[linux-audio-user] tuning -- E or/for something
ish at sarai.net
ish at sarai.net
Tue Feb 15 00:42:10 EST 2005
Well the harmonics on a guitar will always sound a bit sharper to their
relevant corresponding note. Not like a lot sharper(not like a semi-tone),
but only a bit. I tune with harmonics on the guitar(mostly nylon) and is
particularly good for fine tuning. I use the B harmonic on the 'Low E' To
tune the B(plain note) string. It has always come naturally to me.
And also the high E note(even on the piano.. 'i think') corresponds to the
harmonics on the 5th fret on the Low E string and harmonics on the 7th
fret of A string. Now these three note are almost similar, and is good way
to check when you are using one note as a mark up to tune all the
strings.(which means that when you don't have the fancy tuning gadgets..
just a humble old tuning fork) IT is always good to be tuning (even cross
check) with the harmonics.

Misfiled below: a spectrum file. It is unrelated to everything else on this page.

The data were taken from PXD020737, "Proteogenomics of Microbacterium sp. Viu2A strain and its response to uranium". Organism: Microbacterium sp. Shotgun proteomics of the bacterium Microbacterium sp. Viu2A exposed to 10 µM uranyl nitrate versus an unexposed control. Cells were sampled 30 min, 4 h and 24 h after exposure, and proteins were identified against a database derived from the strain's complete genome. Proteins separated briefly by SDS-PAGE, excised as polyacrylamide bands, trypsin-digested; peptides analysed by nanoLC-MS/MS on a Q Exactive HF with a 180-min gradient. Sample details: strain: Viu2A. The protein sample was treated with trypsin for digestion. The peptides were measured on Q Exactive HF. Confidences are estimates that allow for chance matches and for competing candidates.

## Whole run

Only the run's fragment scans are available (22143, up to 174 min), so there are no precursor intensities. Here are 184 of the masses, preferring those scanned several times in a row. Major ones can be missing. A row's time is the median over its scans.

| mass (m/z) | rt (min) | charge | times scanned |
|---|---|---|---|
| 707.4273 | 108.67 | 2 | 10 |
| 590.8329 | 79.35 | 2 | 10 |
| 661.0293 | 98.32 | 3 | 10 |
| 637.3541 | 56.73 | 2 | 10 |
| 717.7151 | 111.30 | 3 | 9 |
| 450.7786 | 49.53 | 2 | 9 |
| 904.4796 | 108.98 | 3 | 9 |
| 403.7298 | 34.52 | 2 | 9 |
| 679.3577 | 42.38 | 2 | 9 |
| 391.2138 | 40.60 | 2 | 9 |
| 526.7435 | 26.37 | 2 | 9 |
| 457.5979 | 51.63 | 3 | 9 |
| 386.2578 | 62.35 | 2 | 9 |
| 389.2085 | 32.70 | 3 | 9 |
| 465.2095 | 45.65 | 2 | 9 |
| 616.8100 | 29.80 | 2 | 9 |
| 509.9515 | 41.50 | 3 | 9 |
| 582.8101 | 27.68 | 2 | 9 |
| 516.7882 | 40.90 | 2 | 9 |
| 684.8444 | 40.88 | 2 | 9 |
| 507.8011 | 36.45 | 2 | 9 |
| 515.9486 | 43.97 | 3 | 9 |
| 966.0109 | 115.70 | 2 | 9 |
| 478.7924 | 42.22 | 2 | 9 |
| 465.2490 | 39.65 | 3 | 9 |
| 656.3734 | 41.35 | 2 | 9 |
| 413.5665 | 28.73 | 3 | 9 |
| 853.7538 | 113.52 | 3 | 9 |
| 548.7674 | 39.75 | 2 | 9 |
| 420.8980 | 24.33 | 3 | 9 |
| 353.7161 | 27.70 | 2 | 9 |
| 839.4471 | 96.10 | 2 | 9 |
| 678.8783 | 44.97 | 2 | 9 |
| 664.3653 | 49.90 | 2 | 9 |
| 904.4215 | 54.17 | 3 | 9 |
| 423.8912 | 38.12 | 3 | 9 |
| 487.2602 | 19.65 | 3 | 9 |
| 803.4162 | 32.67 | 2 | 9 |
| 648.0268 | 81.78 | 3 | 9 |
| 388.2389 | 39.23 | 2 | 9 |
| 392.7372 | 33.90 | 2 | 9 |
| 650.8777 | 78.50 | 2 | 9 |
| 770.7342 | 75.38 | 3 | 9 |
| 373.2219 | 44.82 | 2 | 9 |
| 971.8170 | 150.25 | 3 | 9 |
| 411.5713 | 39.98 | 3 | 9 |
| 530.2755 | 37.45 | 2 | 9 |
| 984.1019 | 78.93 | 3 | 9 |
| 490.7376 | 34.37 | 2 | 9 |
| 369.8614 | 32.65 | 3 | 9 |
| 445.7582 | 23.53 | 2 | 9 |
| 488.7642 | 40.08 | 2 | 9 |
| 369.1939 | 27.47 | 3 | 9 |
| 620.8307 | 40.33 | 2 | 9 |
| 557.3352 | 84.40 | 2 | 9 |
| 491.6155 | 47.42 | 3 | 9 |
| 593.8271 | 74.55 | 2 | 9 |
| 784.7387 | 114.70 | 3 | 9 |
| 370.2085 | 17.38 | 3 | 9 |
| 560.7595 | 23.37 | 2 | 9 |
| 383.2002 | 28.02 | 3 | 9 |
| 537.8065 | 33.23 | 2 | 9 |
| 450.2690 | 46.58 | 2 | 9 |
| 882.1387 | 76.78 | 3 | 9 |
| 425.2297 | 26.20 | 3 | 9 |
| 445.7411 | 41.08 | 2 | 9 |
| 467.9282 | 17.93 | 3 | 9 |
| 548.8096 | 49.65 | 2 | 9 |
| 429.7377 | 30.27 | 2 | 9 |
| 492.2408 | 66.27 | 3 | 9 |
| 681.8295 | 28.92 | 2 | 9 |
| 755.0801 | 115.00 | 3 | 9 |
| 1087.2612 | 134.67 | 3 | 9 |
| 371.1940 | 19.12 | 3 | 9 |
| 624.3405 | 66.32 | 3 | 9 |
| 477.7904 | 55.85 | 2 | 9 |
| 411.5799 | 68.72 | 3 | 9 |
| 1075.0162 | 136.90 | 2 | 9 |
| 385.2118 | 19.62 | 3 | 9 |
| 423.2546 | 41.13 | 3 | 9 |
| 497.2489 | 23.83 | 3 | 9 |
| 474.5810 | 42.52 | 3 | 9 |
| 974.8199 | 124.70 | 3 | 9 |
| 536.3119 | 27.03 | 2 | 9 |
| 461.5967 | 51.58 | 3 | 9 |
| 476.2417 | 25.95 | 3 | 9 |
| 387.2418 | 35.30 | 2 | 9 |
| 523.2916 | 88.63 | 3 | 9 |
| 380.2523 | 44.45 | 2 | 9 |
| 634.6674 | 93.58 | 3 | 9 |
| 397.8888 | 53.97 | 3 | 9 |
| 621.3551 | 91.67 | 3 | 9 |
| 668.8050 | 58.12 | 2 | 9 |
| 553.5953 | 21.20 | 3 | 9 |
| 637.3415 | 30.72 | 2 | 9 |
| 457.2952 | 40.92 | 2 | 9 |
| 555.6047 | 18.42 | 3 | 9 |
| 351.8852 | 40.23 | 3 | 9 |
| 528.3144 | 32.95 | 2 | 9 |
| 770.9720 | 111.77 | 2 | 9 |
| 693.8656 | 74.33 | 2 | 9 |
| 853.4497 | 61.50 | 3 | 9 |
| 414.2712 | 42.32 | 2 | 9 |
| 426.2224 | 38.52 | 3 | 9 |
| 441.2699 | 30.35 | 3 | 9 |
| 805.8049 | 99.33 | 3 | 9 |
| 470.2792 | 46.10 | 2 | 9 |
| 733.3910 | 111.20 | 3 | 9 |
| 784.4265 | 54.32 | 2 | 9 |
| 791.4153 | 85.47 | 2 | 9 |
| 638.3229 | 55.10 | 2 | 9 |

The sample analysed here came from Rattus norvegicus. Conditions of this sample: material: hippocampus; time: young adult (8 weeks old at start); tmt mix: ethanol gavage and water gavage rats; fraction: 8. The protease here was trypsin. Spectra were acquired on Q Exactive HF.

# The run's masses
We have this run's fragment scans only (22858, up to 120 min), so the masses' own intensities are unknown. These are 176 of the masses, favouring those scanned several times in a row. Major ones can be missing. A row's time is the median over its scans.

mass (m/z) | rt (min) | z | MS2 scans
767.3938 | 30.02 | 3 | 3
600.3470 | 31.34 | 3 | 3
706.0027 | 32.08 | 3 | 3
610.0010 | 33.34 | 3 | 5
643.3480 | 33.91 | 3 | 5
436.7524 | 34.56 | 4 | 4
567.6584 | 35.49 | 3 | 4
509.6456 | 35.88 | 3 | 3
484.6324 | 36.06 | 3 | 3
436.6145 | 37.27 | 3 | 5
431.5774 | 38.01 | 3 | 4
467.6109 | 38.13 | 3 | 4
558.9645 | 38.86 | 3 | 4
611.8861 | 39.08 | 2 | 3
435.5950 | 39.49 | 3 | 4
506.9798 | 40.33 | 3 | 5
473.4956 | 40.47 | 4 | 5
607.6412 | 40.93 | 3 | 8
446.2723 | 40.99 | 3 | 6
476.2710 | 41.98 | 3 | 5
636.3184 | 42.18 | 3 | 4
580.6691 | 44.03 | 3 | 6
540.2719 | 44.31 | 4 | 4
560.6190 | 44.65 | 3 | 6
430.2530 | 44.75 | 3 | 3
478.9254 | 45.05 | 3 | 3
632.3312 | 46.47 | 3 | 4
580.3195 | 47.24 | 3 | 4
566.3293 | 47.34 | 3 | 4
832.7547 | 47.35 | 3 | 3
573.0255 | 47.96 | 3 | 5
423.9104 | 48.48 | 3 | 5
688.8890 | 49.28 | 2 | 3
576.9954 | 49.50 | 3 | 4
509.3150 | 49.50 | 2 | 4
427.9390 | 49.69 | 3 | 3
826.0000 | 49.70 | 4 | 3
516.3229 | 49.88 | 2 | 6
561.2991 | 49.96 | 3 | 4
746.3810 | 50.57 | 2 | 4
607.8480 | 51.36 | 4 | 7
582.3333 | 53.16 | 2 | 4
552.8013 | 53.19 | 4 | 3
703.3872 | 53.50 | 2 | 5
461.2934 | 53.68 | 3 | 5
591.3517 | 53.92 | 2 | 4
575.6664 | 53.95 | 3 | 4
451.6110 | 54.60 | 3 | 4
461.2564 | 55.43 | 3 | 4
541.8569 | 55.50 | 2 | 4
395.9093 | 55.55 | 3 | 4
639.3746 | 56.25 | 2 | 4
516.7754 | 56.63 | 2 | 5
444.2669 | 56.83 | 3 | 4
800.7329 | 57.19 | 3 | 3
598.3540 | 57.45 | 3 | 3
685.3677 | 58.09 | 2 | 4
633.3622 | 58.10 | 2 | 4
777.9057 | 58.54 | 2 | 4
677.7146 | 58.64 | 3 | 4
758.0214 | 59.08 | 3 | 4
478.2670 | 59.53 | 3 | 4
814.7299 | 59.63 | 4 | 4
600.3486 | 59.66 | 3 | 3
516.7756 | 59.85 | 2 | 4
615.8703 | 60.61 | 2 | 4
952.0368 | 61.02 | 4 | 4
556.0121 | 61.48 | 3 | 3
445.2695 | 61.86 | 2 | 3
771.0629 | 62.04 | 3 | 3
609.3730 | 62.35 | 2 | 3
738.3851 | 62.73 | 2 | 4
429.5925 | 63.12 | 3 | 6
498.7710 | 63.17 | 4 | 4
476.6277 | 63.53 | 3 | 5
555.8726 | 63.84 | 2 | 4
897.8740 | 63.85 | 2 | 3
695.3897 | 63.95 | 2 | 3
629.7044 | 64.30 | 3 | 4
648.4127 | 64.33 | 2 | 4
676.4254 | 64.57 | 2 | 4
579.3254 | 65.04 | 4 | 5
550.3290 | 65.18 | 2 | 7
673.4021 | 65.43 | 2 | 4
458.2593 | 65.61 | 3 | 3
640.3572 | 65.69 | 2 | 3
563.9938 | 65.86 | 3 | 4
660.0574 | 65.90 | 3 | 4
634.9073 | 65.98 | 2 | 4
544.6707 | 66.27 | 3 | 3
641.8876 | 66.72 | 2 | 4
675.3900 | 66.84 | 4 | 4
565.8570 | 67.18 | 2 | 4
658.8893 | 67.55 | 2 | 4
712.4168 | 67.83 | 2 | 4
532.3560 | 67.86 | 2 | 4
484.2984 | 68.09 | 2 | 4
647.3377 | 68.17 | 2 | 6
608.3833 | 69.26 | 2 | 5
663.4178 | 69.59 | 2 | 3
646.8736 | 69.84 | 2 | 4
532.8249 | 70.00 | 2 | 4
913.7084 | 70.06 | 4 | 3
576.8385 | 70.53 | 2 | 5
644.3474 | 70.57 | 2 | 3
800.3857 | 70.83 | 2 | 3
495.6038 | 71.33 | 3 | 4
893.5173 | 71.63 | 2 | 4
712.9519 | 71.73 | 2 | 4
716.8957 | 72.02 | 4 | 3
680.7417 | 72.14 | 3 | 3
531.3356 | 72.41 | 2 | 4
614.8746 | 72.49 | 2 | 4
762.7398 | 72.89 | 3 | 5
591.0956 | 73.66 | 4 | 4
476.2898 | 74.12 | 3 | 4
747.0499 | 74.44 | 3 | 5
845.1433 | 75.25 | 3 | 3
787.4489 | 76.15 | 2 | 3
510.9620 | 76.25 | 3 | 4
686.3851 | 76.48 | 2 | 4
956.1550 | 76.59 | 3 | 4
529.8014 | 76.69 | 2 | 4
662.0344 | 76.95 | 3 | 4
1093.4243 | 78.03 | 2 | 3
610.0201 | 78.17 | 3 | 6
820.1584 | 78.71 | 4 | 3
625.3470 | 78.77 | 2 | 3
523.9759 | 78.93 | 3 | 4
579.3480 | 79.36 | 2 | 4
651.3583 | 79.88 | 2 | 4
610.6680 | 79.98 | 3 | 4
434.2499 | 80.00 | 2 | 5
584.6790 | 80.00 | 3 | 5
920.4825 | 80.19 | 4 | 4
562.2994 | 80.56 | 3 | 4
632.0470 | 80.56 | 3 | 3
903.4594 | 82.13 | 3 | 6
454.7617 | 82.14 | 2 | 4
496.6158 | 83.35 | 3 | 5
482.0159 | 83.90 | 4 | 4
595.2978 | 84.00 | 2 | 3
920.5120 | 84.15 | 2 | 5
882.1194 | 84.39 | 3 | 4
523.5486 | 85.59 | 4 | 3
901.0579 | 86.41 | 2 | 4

Bhole nath sabke sath
:::where is the revolution?
On February 14, 7:28 pm "Brett W. McCoy" <idragosani at chapelperilous.net>
> Steve D wrote:
> > Guitar frets are positioned to produce an equal-tempered chromatic
> > scale, aren't they? (I play piano, not guitar.) So if one tunes a
> > guitar using harmonics, couldn't one check the result by comparing
> > the same note produced by fret?
> Yes, and in fact one should. A guitar that does have the intonation
> set properly can produce harmonics that are not in tune with fretted
> Rule of Feline Frustration:
> When your cat has fallen asleep on your lap and looks utterly
> content and adorable, you will suddenly have to go to the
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